RR: And musically, trying to make each sound a step up from the last. We always try to have some kind of musical rhythmic concept which underpins the music in the song.
DW: The important thing to point out about that is that we’re not self indulgent about it at all. At least, we’re never knowingly self-indulgent. We’re always thinking of an audience first. RR: We’re never wanky.
DW: Yeah, never wanky.
DiS: Is it hard to fit that intelligence around the cross-dressing [see the video to ‘Face In’] and writing a World Cup song [last year’s hilariously complicated ‘Fabio Acapella’]?
DW: There’s a lot to that song!
RR: You have to laugh at yourselves as well.
DW: I think we actually laugh too much about that kind of thing, which is why something like ‘Fabio Acapella’ comes out. Because if you listen to that song properly on a proper stereo, you’ll realise that the player’s names, not only are they in their own time signatures based on their shirt numbers, but the names are all panned in the speakers from left to right, based on where they play on the pitch. The key change after the – 66th bar…? Or is it the 44th…?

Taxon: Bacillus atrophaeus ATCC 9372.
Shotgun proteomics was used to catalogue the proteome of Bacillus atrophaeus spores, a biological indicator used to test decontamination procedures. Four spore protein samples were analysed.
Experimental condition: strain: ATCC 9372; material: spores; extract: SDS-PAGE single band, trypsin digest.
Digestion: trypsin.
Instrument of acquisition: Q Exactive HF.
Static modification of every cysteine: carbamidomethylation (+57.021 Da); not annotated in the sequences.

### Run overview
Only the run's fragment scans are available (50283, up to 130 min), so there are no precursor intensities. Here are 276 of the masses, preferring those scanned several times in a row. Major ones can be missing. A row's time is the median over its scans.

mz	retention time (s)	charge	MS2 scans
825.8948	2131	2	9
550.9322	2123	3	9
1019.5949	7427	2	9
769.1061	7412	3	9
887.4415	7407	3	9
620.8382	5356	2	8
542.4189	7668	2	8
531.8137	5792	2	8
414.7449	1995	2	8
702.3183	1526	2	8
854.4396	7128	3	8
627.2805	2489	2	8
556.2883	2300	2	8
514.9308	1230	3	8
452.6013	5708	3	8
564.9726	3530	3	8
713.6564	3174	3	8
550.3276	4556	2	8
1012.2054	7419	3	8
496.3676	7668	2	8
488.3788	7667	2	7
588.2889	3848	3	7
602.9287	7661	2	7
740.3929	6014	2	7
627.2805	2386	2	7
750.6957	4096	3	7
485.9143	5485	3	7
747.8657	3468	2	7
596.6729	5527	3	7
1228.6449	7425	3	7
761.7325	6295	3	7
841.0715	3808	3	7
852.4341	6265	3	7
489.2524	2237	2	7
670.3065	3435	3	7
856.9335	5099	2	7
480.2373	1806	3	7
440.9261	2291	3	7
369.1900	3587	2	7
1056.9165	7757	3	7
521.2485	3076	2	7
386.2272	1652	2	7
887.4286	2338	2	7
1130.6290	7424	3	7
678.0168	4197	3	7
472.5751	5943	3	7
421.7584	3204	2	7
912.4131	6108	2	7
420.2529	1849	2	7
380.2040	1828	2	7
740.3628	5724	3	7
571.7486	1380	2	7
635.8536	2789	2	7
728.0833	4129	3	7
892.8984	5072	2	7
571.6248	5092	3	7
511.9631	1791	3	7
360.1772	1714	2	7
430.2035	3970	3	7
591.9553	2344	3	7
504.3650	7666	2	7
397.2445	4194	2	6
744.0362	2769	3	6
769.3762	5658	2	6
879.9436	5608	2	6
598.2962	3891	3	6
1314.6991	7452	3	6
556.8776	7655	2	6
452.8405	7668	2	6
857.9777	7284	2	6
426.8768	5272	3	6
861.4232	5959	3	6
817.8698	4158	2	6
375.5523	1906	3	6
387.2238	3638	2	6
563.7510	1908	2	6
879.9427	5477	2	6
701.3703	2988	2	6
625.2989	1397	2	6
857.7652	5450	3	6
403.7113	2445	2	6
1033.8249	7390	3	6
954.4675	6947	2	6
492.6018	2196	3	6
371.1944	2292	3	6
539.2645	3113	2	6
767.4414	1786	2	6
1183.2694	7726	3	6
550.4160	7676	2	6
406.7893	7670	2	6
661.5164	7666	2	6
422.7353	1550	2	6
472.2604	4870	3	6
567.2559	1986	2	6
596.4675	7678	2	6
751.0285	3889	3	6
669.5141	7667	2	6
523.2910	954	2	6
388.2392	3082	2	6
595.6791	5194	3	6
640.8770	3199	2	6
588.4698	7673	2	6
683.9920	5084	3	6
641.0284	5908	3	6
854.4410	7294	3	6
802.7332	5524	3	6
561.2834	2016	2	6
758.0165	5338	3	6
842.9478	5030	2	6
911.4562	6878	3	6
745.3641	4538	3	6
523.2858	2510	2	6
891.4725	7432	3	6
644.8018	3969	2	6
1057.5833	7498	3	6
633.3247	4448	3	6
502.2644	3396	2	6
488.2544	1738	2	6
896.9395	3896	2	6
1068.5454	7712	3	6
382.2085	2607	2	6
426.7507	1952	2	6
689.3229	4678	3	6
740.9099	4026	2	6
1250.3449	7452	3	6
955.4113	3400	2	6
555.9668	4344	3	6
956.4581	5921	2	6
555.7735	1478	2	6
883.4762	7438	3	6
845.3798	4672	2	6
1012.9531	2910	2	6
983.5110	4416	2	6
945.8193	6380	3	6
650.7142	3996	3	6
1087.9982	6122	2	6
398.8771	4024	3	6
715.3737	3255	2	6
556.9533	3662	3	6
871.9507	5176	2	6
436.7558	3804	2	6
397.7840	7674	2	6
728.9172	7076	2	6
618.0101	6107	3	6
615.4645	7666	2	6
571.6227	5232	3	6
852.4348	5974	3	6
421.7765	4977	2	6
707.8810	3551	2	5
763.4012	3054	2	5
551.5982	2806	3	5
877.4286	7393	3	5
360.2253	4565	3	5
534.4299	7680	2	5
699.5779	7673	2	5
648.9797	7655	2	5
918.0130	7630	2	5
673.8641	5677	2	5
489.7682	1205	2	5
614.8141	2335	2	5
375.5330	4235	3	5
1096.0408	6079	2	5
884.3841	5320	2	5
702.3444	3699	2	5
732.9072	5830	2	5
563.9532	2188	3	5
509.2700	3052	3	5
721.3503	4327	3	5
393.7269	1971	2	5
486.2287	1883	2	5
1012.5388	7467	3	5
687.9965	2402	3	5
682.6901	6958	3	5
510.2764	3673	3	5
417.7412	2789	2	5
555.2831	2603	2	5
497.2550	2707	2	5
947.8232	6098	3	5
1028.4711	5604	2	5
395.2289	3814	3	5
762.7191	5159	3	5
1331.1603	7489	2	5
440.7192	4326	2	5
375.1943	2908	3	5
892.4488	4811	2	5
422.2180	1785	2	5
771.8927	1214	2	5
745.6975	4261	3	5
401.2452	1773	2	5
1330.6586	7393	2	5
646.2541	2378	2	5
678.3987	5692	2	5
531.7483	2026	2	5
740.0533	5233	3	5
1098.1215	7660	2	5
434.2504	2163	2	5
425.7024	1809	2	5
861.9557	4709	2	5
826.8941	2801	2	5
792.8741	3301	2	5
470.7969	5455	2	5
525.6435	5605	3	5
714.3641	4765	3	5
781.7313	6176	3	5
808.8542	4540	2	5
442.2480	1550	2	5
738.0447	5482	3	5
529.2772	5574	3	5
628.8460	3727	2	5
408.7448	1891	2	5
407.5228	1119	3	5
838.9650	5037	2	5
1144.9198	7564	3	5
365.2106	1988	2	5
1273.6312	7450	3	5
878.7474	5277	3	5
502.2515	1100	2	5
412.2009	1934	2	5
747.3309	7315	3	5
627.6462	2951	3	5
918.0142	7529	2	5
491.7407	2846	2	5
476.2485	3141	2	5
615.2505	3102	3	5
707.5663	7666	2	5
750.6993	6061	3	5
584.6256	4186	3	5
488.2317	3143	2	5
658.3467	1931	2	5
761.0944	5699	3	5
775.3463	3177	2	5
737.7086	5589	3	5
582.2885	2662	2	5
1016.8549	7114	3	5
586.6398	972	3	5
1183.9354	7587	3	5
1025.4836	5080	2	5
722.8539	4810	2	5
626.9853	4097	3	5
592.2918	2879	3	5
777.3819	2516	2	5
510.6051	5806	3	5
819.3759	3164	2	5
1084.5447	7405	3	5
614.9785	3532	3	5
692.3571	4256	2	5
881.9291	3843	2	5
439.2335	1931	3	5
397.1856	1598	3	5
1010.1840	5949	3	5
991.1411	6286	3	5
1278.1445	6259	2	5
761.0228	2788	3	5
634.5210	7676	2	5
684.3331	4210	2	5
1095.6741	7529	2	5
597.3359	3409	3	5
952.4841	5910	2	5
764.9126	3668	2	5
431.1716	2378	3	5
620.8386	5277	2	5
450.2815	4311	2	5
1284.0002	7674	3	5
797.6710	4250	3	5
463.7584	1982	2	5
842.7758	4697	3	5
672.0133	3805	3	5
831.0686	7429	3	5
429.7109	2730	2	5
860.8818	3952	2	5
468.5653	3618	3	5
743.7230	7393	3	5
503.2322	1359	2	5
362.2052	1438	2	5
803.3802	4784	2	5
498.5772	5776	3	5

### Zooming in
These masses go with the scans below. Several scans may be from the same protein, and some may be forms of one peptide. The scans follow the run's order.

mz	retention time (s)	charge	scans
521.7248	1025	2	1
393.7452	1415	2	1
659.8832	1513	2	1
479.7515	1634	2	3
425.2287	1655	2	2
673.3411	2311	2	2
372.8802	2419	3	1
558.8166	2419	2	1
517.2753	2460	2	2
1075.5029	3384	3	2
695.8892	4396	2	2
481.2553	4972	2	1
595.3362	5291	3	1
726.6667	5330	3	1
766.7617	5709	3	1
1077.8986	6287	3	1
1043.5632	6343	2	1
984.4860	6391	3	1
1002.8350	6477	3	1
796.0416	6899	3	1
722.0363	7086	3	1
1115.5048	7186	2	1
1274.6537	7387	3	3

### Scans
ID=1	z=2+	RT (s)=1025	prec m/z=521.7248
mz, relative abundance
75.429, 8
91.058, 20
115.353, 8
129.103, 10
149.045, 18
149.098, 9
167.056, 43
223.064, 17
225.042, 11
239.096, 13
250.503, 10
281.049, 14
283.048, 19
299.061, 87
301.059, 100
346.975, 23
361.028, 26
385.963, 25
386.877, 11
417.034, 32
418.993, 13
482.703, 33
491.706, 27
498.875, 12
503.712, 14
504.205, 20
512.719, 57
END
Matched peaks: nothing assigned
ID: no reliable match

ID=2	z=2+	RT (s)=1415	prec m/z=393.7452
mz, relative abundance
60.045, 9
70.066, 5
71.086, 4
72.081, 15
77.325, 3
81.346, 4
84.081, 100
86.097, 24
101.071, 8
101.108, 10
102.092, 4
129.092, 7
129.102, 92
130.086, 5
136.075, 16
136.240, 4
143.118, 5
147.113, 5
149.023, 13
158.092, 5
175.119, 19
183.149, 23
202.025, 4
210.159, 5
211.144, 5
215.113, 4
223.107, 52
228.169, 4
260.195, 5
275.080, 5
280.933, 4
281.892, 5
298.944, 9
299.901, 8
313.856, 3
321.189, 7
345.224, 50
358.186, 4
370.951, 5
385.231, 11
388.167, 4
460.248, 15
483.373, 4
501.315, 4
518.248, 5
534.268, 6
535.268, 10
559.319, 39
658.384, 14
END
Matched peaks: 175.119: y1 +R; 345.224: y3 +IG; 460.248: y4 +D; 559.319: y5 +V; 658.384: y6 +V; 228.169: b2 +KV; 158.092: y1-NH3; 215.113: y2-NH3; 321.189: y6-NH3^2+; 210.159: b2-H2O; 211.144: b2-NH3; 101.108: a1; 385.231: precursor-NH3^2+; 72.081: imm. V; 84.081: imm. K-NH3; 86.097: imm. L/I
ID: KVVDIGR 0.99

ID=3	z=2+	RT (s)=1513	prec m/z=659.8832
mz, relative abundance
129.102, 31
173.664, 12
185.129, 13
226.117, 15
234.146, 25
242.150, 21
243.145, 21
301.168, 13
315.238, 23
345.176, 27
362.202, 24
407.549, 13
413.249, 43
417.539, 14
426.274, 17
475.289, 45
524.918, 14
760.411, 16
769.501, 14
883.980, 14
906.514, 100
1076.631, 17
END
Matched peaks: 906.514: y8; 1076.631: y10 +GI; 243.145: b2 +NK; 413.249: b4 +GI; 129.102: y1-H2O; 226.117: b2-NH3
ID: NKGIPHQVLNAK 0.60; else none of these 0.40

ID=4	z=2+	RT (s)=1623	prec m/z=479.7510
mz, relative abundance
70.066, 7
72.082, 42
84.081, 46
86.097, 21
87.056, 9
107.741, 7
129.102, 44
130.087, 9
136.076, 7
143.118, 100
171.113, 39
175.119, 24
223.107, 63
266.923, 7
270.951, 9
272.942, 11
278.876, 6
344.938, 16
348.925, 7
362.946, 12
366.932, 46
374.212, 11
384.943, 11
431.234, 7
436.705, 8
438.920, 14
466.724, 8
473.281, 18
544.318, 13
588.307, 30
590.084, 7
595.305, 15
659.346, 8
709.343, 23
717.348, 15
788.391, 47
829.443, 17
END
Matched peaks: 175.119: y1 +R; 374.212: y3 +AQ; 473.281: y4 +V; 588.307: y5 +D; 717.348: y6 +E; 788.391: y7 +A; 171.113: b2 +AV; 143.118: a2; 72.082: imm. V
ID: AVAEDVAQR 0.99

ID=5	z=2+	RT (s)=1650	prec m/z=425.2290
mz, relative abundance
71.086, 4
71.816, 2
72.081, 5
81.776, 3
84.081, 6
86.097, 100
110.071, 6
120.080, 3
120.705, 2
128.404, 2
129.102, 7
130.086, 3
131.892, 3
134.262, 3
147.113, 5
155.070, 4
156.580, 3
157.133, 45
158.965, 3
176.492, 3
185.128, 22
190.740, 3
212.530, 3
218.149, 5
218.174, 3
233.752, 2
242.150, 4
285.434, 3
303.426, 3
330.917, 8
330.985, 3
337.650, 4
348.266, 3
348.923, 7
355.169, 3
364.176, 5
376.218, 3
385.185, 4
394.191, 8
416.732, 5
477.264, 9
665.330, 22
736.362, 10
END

RR: After the 44th, for how many years it had been since England had won the World Cup.
DW: Well, when you can find all those things it would be criminal to not do it, once you’ve found all those little intricacies to put in to the song, even though I know it’s not a song at all. It’s just ridiculous. Also, after it was fully mastered, within ten minutes it was on NME Radio, which is a first for us. We’ve never had a completed song on the radio within ten minutes.
DiS: Another thing that’s gets written about in your live reviews is the way you are on stage [Duncan has some pretty distinctive dance moves and an intriguing collection of shirts]. Is that something you decided, or did it just come naturally?